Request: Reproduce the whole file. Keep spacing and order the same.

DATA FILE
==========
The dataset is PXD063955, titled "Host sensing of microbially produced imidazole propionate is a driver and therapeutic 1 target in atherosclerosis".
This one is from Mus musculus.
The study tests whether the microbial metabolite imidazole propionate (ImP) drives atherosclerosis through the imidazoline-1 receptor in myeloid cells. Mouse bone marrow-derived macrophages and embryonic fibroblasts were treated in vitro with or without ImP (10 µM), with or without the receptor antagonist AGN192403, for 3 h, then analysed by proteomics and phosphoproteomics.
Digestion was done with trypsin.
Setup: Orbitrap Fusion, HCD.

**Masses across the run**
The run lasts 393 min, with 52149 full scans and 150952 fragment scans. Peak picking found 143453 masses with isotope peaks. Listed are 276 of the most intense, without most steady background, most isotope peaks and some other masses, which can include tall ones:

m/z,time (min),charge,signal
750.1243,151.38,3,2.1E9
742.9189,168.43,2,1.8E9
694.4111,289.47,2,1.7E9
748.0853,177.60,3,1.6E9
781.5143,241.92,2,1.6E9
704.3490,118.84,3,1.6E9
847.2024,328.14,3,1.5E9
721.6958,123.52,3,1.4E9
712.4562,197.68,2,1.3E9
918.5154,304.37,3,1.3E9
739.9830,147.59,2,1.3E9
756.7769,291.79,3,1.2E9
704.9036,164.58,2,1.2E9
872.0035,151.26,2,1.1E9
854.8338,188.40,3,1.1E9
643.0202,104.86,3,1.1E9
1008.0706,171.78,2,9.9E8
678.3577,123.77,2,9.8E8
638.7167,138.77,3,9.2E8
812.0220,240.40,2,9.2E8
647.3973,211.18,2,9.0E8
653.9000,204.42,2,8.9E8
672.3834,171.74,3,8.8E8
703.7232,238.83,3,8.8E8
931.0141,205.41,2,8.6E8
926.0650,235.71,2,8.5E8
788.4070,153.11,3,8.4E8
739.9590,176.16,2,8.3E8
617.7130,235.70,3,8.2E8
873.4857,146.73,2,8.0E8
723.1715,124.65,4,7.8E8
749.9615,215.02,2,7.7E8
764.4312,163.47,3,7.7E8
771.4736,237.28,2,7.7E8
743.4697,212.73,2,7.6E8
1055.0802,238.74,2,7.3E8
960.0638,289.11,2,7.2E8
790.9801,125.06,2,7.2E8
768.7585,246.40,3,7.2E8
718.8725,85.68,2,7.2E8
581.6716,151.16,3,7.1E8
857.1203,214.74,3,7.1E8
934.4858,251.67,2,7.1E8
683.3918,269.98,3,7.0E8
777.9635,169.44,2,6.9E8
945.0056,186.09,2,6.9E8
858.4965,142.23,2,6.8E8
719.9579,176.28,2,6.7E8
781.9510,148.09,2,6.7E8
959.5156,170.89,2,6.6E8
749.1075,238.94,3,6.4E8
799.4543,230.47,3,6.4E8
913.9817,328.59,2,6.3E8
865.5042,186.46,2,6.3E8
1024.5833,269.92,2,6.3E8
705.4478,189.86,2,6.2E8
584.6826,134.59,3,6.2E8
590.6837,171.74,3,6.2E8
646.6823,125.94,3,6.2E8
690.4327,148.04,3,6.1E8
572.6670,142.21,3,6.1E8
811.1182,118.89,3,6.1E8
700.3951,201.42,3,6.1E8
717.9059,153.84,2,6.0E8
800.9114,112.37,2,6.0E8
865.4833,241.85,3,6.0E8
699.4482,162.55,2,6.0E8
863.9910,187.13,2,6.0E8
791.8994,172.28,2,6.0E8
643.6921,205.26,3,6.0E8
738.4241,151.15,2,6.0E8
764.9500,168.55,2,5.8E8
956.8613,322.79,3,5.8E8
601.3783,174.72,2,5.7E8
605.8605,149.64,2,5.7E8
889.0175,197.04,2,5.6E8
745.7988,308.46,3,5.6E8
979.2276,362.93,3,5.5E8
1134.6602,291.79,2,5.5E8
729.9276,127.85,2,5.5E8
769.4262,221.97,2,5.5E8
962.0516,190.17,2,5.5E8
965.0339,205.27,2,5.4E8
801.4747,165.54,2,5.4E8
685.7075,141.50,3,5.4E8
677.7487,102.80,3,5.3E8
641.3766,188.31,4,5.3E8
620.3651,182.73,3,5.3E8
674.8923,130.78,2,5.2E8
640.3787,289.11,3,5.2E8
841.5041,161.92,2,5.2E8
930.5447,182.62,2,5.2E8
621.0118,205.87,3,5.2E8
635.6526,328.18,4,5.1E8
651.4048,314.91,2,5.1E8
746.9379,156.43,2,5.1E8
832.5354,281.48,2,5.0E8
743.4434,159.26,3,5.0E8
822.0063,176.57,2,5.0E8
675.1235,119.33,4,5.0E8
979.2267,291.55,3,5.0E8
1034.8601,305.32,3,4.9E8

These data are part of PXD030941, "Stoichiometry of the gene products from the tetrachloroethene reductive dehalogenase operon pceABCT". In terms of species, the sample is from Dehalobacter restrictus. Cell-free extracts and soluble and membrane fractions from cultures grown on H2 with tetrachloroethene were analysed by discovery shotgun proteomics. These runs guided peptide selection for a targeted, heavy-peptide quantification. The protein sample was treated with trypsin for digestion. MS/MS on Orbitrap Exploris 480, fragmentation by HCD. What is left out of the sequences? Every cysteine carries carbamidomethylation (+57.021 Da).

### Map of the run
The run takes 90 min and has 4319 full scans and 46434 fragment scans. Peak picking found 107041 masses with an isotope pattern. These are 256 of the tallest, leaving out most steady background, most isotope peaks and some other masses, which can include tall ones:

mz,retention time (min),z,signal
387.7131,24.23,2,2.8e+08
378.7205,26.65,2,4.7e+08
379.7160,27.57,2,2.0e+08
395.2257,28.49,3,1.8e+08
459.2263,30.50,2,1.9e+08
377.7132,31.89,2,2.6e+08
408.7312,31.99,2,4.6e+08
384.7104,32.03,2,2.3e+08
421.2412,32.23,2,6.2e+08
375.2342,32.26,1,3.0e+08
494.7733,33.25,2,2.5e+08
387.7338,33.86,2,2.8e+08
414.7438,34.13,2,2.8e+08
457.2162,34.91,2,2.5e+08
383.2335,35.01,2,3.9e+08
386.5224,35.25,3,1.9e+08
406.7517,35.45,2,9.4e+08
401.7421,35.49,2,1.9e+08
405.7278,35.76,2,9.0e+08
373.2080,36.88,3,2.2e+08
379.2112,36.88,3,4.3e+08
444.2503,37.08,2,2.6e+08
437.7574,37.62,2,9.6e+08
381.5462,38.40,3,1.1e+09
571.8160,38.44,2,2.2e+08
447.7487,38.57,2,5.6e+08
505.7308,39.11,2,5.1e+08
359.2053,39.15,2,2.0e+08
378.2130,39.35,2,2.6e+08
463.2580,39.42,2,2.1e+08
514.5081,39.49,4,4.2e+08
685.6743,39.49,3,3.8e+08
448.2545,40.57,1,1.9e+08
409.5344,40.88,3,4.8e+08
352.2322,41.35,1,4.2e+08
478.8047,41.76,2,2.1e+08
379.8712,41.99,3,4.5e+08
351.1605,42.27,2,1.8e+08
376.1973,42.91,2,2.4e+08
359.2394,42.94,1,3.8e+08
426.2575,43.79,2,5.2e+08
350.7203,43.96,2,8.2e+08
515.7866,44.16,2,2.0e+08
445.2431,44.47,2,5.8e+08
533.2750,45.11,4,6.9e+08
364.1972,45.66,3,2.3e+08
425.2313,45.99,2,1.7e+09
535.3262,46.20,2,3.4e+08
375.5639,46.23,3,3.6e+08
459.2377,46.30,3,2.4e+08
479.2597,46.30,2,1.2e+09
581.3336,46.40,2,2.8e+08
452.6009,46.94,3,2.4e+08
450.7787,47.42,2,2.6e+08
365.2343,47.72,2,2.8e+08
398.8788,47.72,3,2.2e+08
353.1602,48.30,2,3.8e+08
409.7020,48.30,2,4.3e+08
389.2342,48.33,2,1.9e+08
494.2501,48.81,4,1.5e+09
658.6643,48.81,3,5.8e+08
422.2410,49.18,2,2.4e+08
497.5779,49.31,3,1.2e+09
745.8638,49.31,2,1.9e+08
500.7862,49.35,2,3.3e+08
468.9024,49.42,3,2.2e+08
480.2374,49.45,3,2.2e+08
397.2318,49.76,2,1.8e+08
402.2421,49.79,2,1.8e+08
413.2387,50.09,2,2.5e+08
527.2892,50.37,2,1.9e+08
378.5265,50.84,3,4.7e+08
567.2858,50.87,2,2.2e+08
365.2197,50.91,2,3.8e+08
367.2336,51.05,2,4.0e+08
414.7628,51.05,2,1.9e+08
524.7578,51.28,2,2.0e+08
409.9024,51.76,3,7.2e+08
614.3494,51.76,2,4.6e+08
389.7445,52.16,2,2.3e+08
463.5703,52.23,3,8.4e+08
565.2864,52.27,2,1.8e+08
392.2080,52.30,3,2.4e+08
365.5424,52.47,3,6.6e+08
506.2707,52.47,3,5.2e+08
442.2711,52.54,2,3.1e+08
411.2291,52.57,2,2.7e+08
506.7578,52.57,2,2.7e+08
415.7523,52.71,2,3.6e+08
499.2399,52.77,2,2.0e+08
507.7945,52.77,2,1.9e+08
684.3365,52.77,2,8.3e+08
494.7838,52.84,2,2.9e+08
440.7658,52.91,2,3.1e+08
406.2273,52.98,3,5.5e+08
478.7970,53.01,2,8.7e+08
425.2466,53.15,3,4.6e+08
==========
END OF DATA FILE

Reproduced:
The dataset is PXD063955, titled "Host sensing of microbially produced imidazole propionate is a driver and therapeutic 1 target in atherosclerosis".
This one is from Mus musculus.
The study tests whether the microbial metabolite imidazole propionate (ImP) drives atherosclerosis through the imidazoline-1 receptor in myeloid cells. Mouse bone marrow-derived macrophages and embryonic fibroblasts were treated in vitro with or without ImP (10 µM), with or without the receptor antagonist AGN192403, for 3 h, then analysed by proteomics and phosphoproteomics.
Digestion was done with trypsin.
Setup: Orbitrap Fusion, HCD.

**Masses across the run**
The run lasts 393 min, with 52149 full scans and 150952 fragment scans. Peak picking found 143453 masses with isotope peaks. Listed are 276 of the most intense, without most steady background, most isotope peaks and some other masses, which can include tall ones:

m/z,time (min),charge,signal
750.1243,151.38,3,2.1E9
742.9189,168.43,2,1.8E9
694.4111,289.47,2,1.7E9
748.0853,177.60,3,1.6E9
781.5143,241.92,2,1.6E9
704.3490,118.84,3,1.6E9
847.2024,328.14,3,1.5E9
721.6958,123.52,3,1.4E9
712.4562,197.68,2,1.3E9
918.5154,304.37,3,1.3E9
739.9830,147.59,2,1.3E9
756.7769,291.79,3,1.2E9
704.9036,164.58,2,1.2E9
872.0035,151.26,2,1.1E9
854.8338,188.40,3,1.1E9
643.0202,104.86,3,1.1E9
1008.0706,171.78,2,9.9E8
678.3577,123.77,2,9.8E8
638.7167,138.77,3,9.2E8
812.0220,240.40,2,9.2E8
647.3973,211.18,2,9.0E8
653.9000,204.42,2,8.9E8
672.3834,171.74,3,8.8E8
703.7232,238.83,3,8.8E8
931.0141,205.41,2,8.6E8
926.0650,235.71,2,8.5E8
788.4070,153.11,3,8.4E8
739.9590,176.16,2,8.3E8
617.7130,235.70,3,8.2E8
873.4857,146.73,2,8.0E8
723.1715,124.65,4,7.8E8
749.9615,215.02,2,7.7E8
764.4312,163.47,3,7.7E8
771.4736,237.28,2,7.7E8
743.4697,212.73,2,7.6E8
1055.0802,238.74,2,7.3E8
960.0638,289.11,2,7.2E8
790.9801,125.06,2,7.2E8
768.7585,246.40,3,7.2E8
718.8725,85.68,2,7.2E8
581.6716,151.16,3,7.1E8
857.1203,214.74,3,7.1E8
934.4858,251.67,2,7.1E8
683.3918,269.98,3,7.0E8
777.9635,169.44,2,6.9E8
945.0056,186.09,2,6.9E8
858.4965,142.23,2,6.8E8
719.9579,176.28,2,6.7E8
781.9510,148.09,2,6.7E8
959.5156,170.89,2,6.6E8
749.1075,238.94,3,6.4E8
799.4543,230.47,3,6.4E8
913.9817,328.59,2,6.3E8
865.5042,186.46,2,6.3E8
1024.5833,269.92,2,6.3E8
705.4478,189.86,2,6.2E8
584.6826,134.59,3,6.2E8
590.6837,171.74,3,6.2E8
646.6823,125.94,3,6.2E8
690.4327,148.04,3,6.1E8
572.6670,142.21,3,6.1E8
811.1182,118.89,3,6.1E8
700.3951,201.42,3,6.1E8
717.9059,153.84,2,6.0E8
800.9114,112.37,2,6.0E8
865.4833,241.85,3,6.0E8
699.4482,162.55,2,6.0E8
863.9910,187.13,2,6.0E8
791.8994,172.28,2,6.0E8
643.6921,205.26,3,6.0E8
738.4241,151.15,2,6.0E8
764.9500,168.55,2,5.8E8
956.8613,322.79,3,5.8E8
601.3783,174.72,2,5.7E8
605.8605,149.64,2,5.7E8
889.0175,197.04,2,5.6E8
745.7988,308.46,3,5.6E8
979.2276,362.93,3,5.5E8
1134.6602,291.79,2,5.5E8
729.9276,127.85,2,5.5E8
769.4262,221.97,2,5.5E8
962.0516,190.17,2,5.5E8
965.0339,205.27,2,5.4E8
801.4747,165.54,2,5.4E8
685.7075,141.50,3,5.4E8
677.7487,102.80,3,5.3E8
641.3766,188.31,4,5.3E8
620.3651,182.73,3,5.3E8
674.8923,130.78,2,5.2E8
640.3787,289.11,3,5.2E8
841.5041,161.92,2,5.2E8
930.5447,182.62,2,5.2E8
621.0118,205.87,3,5.2E8
635.6526,328.18,4,5.1E8
651.4048,314.91,2,5.1E8
746.9379,156.43,2,5.1E8
832.5354,281.48,2,5.0E8
743.4434,159.26,3,5.0E8
822.0063,176.57,2,5.0E8
675.1235,119.33,4,5.0E8
979.2267,291.55,3,5.0E8
1034.8601,305.32,3,4.9E8

These data are part of PXD030941, "Stoichiometry of the gene products from the tetrachloroethene reductive dehalogenase operon pceABCT". In terms of species, the sample is from Dehalobacter restrictus. Cell-free extracts and soluble and membrane fractions from cultures grown on H2 with tetrachloroethene were analysed by discovery shotgun proteomics. These runs guided peptide selection for a targeted, heavy-peptide quantification. The protein sample was treated with trypsin for digestion. MS/MS on Orbitrap Exploris 480, fragmentation by HCD. What is left out of the sequences? Every cysteine carries carbamidomethylation (+57.021 Da).

### Map of the run
The run takes 90 min and has 4319 full scans and 46434 fragment scans. Peak picking found 107041 masses with an isotope pattern. These are 256 of the tallest, leaving out most steady background, most isotope peaks and some other masses, which can include tall ones:

mz,retention time (min),z,signal
387.7131,24.23,2,2.8e+08
378.7205,26.65,2,4.7e+08
379.7160,27.57,2,2.0e+08
395.2257,28.49,3,1.8e+08
459.2263,30.50,2,1.9e+08
377.7132,31.89,2,2.6e+08
408.7312,31.99,2,4.6e+08
384.7104,32.03,2,2.3e+08
421.2412,32.23,2,6.2e+08
375.2342,32.26,1,3.0e+08
494.7733,33.25,2,2.5e+08
387.7338,33.86,2,2.8e+08
414.7438,34.13,2,2.8e+08
457.2162,34.91,2,2.5e+08
383.2335,35.01,2,3.9e+08
386.5224,35.25,3,1.9e+08
406.7517,35.45,2,9.4e+08
401.7421,35.49,2,1.9e+08
405.7278,35.76,2,9.0e+08
373.2080,36.88,3,2.2e+08
379.2112,36.88,3,4.3e+08
444.2503,37.08,2,2.6e+08
437.7574,37.62,2,9.6e+08
381.5462,38.40,3,1.1e+09
571.8160,38.44,2,2.2e+08
447.7487,38.57,2,5.6e+08
505.7308,39.11,2,5.1e+08
359.2053,39.15,2,2.0e+08
378.2130,39.35,2,2.6e+08
463.2580,39.42,2,2.1e+08
514.5081,39.49,4,4.2e+08
685.6743,39.49,3,3.8e+08
448.2545,40.57,1,1.9e+08
409.5344,40.88,3,4.8e+08
352.2322,41.35,1,4.2e+08
478.8047,41.76,2,2.1e+08
379.8712,41.99,3,4.5e+08
351.1605,42.27,2,1.8e+08
376.1973,42.91,2,2.4e+08
359.2394,42.94,1,3.8e+08
426.2575,43.79,2,5.2e+08
350.7203,43.96,2,8.2e+08
515.7866,44.16,2,2.0e+08
445.2431,44.47,2,5.8e+08
533.2750,45.11,4,6.9e+08
364.1972,45.66,3,2.3e+08
425.2313,45.99,2,1.7e+09
535.3262,46.20,2,3.4e+08
375.5639,46.23,3,3.6e+08
459.2377,46.30,3,2.4e+08
479.2597,46.30,2,1.2e+09
581.3336,46.40,2,2.8e+08
452.6009,46.94,3,2.4e+08
450.7787,47.42,2,2.6e+08
365.2343,47.72,2,2.8e+08
398.8788,47.72,3,2.2e+08
353.1602,48.30,2,3.8e+08
409.7020,48.30,2,4.3e+08
389.2342,48.33,2,1.9e+08
494.2501,48.81,4,1.5e+09
658.6643,48.81,3,5.8e+08
422.2410,49.18,2,2.4e+08
497.5779,49.31,3,1.2e+09
745.8638,49.31,2,1.9e+08
500.7862,49.35,2,3.3e+08
468.9024,49.42,3,2.2e+08
480.2374,49.45,3,2.2e+08
397.2318,49.76,2,1.8e+08
402.2421,49.79,2,1.8e+08
413.2387,50.09,2,2.5e+08
527.2892,50.37,2,1.9e+08
378.5265,50.84,3,4.7e+08
567.2858,50.87,2,2.2e+08
365.2197,50.91,2,3.8e+08
367.2336,51.05,2,4.0e+08
414.7628,51.05,2,1.9e+08
524.7578,51.28,2,2.0e+08
409.9024,51.76,3,7.2e+08
614.3494,51.76,2,4.6e+08
389.7445,52.16,2,2.3e+08
463.5703,52.23,3,8.4e+08
565.2864,52.27,2,1.8e+08
392.2080,52.30,3,2.4e+08
365.5424,52.47,3,6.6e+08
506.2707,52.47,3,5.2e+08
442.2711,52.54,2,3.1e+08
411.2291,52.57,2,2.7e+08
506.7578,52.57,2,2.7e+08
415.7523,52.71,2,3.6e+08
499.2399,52.77,2,2.0e+08
507.7945,52.77,2,1.9e+08
684.3365,52.77,2,8.3e+08
494.7838,52.84,2,2.9e+08
440.7658,52.91,2,3.1e+08
406.2273,52.98,3,5.5e+08
478.7970,53.01,2,8.7e+08
425.2466,53.15,3,4.6e+08